The area of the viaduct Cˇrni Kal is designed with three pillars that are 80m high, four at 120m, one each at 140m, 75m, 60m, 40m, and three more at 50m. Expansion joints, which are mounted only on the final braces, allow movement up to 72cm on each side of the viaduct. The foundations of the pillars are on the edge of Karst limestone rock, in the lower valley, on ancient marine sedimentary terrain.
The railway viaduct will be built over the Osp valley at a height of 10-60m. The existing viaduct Cˇrni Kal will be crossed at an angle of 30°, between the fifth and sixth viaduct pillar. The railway construction will cross 30m below the existing viaduct. The foundation of the viaduct pillars are anchored in 10m-diameter wells, dug at least 4m deep into the solid sandstone.
Specific Geotechnical Hazards
Tunnels T3 and T4 will be excavated on the slope and in the rock mass below the highway. In addition to the standard strain and destructive effects on the construction area, other problems may also occur, such as crushing the supporting rock. Sandstone rock can break due to water exposure or mechanical stress in the flaky rock debris, but it can even stress supporting clay and mud. The rock mass may also swell; potential swelling may be higher than expected in tectonic material or sandstone rocks.
There may also be a loss of stone plates and blocks of rock. Due to the gentle dip of the layers, this may lead to the failure and loss of the rock plates, blocks, and weak rock mass, and instant and unexpected failures from the tunnel ceiling may occur from competent rock. There is a possibility of the slopes sliding and the rock mass volume translating to surface deformation, such as displacements that can trigger landslides.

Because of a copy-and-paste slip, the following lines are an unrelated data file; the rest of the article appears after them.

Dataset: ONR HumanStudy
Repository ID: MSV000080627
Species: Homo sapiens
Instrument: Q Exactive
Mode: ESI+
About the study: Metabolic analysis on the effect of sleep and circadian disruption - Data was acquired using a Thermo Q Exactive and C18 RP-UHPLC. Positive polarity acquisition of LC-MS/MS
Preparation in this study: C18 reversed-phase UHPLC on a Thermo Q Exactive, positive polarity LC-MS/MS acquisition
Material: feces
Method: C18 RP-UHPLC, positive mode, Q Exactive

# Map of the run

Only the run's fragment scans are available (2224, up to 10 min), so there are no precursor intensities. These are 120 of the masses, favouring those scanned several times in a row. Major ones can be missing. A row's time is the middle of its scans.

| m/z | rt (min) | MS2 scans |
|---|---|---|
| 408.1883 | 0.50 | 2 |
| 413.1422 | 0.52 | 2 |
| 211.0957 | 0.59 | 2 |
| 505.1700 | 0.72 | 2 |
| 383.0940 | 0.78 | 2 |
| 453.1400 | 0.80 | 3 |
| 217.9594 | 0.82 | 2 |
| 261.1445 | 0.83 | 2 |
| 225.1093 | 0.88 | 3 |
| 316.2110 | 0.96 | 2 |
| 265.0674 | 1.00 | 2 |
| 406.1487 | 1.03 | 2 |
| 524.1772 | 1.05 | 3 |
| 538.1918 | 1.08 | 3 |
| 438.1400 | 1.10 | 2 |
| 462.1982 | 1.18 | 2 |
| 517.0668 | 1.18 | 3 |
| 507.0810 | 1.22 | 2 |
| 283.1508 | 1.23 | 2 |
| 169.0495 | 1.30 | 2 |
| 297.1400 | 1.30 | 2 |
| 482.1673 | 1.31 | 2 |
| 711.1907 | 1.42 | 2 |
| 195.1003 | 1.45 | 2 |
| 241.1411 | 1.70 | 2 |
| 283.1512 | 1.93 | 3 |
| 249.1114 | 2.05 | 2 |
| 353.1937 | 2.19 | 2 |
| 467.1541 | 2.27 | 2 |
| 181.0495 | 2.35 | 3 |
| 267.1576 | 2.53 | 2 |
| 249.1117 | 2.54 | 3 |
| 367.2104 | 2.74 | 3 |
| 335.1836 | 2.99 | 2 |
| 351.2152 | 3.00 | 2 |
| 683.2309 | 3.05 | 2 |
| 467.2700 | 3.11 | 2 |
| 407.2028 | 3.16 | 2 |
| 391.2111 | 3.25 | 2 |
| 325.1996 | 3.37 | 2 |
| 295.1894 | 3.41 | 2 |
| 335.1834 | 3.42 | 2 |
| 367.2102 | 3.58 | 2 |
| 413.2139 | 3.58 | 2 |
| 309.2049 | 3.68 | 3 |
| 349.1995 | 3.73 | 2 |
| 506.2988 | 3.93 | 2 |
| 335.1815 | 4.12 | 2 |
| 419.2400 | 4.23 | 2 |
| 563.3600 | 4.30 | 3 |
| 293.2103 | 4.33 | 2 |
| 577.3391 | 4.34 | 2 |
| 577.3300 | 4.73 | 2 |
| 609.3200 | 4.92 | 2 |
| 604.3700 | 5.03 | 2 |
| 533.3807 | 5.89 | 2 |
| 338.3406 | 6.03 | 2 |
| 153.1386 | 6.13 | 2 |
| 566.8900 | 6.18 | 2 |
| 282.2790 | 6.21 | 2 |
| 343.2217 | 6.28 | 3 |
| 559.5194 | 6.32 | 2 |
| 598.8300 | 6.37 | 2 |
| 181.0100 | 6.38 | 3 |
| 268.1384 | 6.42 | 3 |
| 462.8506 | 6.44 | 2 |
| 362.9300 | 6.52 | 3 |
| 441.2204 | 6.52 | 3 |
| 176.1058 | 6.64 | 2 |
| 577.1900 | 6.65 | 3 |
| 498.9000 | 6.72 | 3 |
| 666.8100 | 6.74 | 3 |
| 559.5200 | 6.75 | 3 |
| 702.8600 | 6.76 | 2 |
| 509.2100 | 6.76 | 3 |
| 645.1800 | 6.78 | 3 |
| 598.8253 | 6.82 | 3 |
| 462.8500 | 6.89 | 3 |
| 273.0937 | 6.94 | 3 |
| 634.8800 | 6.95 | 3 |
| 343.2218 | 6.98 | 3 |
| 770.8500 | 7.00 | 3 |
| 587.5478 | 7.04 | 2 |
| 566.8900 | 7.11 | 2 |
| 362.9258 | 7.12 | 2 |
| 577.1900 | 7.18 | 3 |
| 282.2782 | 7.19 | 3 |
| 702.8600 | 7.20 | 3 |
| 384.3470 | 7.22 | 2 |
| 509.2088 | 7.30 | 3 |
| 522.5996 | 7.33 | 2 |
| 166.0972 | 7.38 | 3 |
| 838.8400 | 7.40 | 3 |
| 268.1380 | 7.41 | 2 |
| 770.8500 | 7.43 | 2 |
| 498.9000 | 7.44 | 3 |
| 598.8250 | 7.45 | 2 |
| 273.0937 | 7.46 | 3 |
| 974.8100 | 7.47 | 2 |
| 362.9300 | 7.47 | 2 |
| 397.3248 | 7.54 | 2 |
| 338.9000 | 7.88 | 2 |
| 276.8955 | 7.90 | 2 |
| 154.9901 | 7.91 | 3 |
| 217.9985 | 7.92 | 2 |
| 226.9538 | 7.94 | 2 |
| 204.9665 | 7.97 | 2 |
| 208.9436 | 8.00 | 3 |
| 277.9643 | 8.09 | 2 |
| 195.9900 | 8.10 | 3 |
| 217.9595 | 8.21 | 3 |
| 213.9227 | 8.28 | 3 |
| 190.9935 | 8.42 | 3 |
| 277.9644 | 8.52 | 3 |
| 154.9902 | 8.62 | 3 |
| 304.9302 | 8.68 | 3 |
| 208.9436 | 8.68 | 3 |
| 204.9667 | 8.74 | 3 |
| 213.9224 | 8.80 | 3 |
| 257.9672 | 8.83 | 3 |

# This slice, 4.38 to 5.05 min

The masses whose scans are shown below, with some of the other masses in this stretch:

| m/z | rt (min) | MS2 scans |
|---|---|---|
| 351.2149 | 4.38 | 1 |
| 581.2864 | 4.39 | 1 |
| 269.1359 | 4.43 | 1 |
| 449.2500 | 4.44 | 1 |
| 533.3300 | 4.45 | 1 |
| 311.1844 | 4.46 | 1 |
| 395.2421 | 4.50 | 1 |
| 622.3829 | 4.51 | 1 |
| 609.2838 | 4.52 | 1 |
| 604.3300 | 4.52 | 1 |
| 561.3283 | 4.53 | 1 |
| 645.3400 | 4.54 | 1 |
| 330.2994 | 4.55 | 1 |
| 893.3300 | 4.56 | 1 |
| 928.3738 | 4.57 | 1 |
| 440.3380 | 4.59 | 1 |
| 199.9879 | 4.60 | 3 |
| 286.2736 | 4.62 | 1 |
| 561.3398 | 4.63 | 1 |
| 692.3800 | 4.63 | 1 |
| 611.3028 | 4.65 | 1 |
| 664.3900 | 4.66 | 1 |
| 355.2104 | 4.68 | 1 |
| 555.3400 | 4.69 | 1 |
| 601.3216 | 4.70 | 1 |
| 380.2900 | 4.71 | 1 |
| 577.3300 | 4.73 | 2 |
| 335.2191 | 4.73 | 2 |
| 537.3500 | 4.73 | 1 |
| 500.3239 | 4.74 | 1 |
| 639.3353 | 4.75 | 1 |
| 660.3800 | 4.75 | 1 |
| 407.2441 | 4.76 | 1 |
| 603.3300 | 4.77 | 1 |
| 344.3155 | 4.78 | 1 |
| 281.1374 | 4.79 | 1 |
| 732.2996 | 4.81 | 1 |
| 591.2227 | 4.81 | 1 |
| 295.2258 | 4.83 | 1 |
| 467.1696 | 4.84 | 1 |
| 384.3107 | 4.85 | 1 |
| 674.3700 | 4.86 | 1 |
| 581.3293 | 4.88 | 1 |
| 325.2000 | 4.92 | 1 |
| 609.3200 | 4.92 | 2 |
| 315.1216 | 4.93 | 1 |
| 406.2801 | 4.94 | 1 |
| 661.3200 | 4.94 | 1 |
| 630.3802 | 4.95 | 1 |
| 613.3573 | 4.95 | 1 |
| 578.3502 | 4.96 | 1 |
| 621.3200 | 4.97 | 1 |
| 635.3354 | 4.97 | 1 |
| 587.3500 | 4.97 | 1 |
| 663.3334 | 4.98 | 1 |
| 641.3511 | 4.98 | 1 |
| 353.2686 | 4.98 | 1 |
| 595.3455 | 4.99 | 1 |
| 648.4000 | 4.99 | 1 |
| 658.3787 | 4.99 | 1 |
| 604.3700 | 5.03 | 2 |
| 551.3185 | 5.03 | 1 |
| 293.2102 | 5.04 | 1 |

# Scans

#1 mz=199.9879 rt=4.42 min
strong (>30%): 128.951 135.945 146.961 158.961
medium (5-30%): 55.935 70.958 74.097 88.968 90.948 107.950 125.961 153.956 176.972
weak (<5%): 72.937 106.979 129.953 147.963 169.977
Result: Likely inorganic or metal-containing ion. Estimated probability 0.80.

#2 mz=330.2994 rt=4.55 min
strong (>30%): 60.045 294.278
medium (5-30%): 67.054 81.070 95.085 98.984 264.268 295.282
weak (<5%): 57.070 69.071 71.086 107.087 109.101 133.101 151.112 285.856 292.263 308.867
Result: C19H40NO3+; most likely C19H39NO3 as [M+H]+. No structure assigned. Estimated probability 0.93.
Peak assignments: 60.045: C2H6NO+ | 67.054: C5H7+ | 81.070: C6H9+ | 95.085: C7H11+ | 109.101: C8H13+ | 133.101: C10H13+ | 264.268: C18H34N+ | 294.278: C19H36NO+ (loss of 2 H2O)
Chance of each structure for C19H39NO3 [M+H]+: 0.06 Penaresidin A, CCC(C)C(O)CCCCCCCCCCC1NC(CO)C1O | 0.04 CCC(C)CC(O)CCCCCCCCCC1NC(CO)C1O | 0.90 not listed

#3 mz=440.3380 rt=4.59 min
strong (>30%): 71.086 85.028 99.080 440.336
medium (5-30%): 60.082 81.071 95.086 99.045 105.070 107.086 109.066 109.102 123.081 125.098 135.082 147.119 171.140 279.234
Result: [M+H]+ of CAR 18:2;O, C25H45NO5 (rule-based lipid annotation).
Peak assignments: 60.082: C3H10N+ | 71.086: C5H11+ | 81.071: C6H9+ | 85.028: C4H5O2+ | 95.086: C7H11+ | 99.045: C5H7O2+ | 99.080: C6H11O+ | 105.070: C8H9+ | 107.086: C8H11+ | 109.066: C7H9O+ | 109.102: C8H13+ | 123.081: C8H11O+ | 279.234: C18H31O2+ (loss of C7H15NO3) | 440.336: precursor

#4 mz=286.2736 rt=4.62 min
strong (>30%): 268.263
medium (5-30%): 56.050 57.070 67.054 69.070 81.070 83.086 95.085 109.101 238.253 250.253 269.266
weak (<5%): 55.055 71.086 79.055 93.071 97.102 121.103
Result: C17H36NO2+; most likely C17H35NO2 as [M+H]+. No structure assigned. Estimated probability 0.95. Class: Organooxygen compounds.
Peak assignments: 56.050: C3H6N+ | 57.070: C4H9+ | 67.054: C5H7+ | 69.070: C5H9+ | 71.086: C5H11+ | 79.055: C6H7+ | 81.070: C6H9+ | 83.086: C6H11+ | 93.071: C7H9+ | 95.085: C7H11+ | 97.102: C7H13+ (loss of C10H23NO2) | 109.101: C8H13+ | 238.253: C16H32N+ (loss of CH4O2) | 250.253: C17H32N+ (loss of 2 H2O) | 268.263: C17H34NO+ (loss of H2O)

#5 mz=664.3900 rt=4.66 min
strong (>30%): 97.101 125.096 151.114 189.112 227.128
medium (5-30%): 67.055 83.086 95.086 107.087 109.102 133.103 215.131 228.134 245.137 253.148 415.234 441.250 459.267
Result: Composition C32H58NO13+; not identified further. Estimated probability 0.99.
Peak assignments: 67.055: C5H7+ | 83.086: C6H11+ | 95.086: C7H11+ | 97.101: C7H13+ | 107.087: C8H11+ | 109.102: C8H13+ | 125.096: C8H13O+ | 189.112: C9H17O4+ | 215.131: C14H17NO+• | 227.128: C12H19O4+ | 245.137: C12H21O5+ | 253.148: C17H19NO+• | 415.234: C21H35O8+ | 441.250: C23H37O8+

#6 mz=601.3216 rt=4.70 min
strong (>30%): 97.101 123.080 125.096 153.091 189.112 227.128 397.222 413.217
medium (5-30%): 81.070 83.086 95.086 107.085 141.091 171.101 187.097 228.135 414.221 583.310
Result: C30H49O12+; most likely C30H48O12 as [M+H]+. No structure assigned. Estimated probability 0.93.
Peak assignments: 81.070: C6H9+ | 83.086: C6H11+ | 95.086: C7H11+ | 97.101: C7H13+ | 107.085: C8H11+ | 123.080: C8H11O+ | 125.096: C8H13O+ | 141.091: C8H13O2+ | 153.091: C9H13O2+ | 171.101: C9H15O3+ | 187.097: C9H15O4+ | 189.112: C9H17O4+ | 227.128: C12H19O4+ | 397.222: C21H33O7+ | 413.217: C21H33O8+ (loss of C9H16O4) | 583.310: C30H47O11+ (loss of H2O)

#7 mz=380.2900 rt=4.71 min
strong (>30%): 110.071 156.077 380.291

This project requires that 3D displacement measurement is conducted with conventional methods. Direction and elevation tolerance control are required as well as the phase-launching method of roadway construction between pillars (deflection tolerance is ±3mm for the project; the difference within beds in the same pillar can be 1mm).
Observation is also required for the axis of the roadway construction. For deformation control of the pillars, an additional system of observation is also required. A complete survey of the site will be completed before the start of the construction; there can be no reliance on as-built records. Expected displacements of structures at the top of the pillars are 3-6cm.
According to all data from the project documentation, the possibility of deformation of the highway body under which tunnel T4 is passing is already evident. The motorway section from the exit of Cˇrni Kal to a small overpass, 500m west, is the highway area influenced because of tunnel T4 excavation. Excavating parallel to the slope may cause rock to fall from the ceiling of the tunnel due to the position of the layers in the excavation area and may consequently cause surface deformation due to voids from these displacements in the tunnel.